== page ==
SYDNEY (Reuters) - A sun-drenched town in Australia’s north hopes to use only solar power in two years after being chosen as the site for a solar thermal power station.
Remote Cloncurry, which boasts recording Australia’s hottest day, would be able to generate electricity on rare cloudy days and at night from the station, which runs off heat stored in graphite blocks.
The Queensland state government said on Sunday it would build the A$7 million ($6.5 million), 10-megawatt power station as part of a push to make Cloncurry one of the first towns to rely on solar power alone.
“The town of Cloncurry has long claimed the title of having recorded Australia’s hottest day -- 53 degrees (Celsius) in the shade in 1889, so I reckon we’re on a winner,” Queensland Premier Anna Bligh was quoted as saying by Australian Associated Press.
Solar thermal power differs from photovoltaic panels that make power directly.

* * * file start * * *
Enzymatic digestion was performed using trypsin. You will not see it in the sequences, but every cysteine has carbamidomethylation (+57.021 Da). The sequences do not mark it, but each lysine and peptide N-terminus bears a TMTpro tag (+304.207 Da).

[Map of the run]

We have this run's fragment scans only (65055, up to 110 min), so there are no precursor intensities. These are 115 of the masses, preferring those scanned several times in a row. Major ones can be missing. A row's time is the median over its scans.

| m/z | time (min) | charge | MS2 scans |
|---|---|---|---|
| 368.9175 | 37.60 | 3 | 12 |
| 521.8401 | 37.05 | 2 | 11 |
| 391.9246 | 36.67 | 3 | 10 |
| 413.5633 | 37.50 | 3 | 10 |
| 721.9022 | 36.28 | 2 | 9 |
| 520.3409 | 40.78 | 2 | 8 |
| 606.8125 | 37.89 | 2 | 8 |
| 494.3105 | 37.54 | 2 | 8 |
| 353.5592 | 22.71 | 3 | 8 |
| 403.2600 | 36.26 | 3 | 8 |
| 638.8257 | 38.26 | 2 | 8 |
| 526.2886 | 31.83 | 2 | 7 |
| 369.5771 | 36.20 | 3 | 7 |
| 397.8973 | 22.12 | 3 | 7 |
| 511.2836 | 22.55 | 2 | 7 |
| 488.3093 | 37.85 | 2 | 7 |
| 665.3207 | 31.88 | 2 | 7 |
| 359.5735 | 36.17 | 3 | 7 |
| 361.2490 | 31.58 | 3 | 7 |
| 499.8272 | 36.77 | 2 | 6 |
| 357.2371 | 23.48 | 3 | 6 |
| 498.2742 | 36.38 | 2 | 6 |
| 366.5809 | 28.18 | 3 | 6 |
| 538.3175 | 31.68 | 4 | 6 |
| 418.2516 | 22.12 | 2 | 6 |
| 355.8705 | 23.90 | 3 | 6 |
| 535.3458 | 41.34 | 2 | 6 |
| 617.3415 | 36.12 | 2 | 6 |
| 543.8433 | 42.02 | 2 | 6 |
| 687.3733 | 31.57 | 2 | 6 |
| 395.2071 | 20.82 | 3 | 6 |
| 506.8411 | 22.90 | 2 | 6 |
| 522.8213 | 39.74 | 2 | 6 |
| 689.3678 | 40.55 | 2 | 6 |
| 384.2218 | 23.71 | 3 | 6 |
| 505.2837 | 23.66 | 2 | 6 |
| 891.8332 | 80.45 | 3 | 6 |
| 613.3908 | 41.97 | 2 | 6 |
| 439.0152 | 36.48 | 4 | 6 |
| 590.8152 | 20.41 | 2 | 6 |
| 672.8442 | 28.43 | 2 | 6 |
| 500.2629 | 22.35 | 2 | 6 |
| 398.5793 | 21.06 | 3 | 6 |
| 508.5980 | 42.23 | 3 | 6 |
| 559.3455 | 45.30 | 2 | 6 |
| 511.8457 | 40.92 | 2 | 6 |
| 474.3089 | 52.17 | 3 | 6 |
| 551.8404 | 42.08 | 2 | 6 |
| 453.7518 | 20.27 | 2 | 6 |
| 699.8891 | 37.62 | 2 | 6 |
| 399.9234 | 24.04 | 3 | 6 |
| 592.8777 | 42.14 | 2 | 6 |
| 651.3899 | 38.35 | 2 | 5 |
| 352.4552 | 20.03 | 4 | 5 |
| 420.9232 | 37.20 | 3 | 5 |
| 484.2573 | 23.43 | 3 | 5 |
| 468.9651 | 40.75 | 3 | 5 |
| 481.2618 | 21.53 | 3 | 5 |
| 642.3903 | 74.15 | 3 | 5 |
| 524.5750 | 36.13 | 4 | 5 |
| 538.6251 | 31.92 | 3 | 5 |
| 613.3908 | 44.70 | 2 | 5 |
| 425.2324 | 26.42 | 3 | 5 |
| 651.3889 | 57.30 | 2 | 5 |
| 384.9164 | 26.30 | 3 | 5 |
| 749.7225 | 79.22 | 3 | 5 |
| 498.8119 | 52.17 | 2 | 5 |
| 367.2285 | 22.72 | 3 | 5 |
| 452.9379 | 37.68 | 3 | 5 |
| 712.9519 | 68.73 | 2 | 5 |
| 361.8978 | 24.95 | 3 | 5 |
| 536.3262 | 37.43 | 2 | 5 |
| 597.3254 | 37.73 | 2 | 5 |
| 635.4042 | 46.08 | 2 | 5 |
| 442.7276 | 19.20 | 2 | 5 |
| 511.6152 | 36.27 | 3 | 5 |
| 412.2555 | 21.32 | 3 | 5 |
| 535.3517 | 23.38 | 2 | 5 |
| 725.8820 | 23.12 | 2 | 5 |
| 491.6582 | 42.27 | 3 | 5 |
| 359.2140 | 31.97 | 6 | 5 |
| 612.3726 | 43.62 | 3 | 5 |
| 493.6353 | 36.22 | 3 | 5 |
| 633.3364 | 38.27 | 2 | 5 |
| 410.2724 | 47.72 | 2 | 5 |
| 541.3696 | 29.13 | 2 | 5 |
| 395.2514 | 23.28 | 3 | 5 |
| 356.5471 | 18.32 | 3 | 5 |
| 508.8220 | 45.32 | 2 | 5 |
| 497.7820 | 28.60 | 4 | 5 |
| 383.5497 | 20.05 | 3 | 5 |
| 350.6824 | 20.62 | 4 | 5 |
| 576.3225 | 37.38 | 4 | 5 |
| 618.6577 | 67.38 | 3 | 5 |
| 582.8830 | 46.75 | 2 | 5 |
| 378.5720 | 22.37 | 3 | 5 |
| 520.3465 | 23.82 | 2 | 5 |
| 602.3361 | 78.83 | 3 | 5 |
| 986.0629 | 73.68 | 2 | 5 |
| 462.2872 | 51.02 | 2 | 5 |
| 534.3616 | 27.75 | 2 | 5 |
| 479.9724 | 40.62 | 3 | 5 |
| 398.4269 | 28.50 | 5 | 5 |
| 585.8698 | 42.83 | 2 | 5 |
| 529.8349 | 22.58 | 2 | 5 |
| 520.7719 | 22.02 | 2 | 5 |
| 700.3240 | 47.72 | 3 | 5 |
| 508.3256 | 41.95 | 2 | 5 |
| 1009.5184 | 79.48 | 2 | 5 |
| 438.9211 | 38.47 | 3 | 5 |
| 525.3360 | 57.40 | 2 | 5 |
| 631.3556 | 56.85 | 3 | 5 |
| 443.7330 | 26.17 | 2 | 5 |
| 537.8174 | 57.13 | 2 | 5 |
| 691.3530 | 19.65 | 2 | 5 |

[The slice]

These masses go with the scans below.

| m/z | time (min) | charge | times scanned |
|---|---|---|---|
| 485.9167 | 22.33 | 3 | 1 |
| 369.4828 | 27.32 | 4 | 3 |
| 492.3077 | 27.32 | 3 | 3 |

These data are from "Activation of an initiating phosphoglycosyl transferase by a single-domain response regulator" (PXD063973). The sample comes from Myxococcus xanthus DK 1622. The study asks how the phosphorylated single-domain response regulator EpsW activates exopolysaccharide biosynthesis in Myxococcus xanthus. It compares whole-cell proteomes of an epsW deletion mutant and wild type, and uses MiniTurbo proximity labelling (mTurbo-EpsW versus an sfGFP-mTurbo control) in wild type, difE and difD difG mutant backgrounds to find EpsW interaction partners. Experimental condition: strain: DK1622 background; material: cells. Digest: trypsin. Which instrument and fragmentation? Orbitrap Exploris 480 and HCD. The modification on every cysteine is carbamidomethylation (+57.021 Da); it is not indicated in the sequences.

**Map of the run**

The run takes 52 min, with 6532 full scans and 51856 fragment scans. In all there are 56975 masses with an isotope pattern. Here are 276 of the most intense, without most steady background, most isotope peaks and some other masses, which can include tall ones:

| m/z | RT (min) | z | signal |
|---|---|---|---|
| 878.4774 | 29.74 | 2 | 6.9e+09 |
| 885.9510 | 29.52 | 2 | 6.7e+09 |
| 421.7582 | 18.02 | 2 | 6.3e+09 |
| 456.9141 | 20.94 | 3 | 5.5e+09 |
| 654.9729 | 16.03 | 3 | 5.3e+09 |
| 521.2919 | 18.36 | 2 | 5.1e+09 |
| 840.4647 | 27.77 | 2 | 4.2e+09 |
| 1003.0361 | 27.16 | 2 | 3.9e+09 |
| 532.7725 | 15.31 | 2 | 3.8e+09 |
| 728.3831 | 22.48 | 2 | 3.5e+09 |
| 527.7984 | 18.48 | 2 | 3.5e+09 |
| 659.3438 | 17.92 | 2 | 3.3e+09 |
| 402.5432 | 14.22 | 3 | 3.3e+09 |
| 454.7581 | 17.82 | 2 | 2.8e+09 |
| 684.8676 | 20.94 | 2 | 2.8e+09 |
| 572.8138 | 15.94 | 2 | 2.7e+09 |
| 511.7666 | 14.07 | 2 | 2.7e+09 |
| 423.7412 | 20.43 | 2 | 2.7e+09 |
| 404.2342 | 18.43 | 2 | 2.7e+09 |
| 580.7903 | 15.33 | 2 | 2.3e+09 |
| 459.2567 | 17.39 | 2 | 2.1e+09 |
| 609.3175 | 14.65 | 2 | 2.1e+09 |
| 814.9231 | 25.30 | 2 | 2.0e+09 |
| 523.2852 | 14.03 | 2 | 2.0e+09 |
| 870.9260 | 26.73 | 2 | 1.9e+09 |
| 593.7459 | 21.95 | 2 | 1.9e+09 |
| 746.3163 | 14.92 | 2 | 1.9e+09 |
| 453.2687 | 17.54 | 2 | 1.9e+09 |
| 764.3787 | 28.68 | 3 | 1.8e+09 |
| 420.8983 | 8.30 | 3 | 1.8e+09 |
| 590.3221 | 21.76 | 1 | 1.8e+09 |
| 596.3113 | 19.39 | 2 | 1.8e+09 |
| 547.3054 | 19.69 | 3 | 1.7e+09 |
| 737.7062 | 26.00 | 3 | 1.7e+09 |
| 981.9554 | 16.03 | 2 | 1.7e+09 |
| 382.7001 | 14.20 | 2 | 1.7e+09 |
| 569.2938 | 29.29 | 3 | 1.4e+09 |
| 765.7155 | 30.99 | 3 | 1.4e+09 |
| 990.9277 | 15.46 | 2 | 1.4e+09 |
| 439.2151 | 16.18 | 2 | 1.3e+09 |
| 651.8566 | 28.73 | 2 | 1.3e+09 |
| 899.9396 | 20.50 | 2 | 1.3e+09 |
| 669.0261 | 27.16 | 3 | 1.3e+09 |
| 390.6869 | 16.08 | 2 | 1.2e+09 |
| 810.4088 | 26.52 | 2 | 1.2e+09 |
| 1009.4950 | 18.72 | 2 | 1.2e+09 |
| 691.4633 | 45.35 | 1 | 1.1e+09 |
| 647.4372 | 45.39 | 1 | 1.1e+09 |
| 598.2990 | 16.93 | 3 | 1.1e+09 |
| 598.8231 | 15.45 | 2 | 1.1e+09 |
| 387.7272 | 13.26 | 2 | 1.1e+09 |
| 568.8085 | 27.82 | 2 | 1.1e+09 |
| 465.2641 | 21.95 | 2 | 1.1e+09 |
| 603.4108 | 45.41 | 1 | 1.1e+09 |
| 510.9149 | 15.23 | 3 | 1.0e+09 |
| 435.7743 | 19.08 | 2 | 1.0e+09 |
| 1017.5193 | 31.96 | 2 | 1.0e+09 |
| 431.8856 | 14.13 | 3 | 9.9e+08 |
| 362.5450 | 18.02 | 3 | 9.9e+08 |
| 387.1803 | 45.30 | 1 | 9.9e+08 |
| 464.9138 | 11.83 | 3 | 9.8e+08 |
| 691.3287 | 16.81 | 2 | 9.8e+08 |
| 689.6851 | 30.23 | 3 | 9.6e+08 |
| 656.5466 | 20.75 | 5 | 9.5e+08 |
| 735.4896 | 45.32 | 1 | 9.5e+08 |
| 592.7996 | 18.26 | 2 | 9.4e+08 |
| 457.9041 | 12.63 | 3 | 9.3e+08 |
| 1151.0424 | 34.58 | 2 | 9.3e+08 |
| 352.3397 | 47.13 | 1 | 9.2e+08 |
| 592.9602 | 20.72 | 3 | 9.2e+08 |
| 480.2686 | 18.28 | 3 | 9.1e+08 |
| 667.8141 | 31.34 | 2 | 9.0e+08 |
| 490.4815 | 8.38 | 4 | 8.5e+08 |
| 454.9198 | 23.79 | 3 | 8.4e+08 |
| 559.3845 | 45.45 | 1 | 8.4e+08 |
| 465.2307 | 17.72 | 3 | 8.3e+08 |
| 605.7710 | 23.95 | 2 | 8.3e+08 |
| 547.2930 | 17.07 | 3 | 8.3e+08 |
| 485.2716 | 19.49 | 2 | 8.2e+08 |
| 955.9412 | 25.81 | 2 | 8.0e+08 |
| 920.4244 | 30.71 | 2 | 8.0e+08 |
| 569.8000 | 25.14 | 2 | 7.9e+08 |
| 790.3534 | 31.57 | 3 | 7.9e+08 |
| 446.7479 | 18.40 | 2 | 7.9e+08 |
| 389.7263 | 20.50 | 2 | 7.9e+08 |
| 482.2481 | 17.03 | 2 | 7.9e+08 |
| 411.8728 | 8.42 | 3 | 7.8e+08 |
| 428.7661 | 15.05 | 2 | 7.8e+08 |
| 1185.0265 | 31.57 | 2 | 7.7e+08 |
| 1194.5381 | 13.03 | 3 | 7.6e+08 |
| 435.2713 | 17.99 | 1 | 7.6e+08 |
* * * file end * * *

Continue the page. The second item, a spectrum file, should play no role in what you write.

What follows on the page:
Instead, 8,000 mirrors will reflect sunlight onto graphite blocks. Water will be pumped through the blocks to generate steam which generates electricity via turbines.
Heat stored in the graphite produces steam well after the sun goes down, allowing electricity generators to keep running at night.
The Queensland government said the station would deliver about 30 million kilowatt hours of electricity a year, enough to power the entire town. It is expected to be running by early 2010.
Australia and the United States have refused to ratify the Kyoto Protocol, which sets binding targets for carbon pollution by developed countries.
Australian Prime Minister John Howard says any global agreement must include big developing nations such as China and India, whose burgeoning economies have led to rapid growth in carbon dioxide emissions, which are blamed for global warming.
Australia’s greenhouse gas emissions are among the world’s highest per-capita and the government prefers to focus on energy efficiency and technology to limit carbon emissions.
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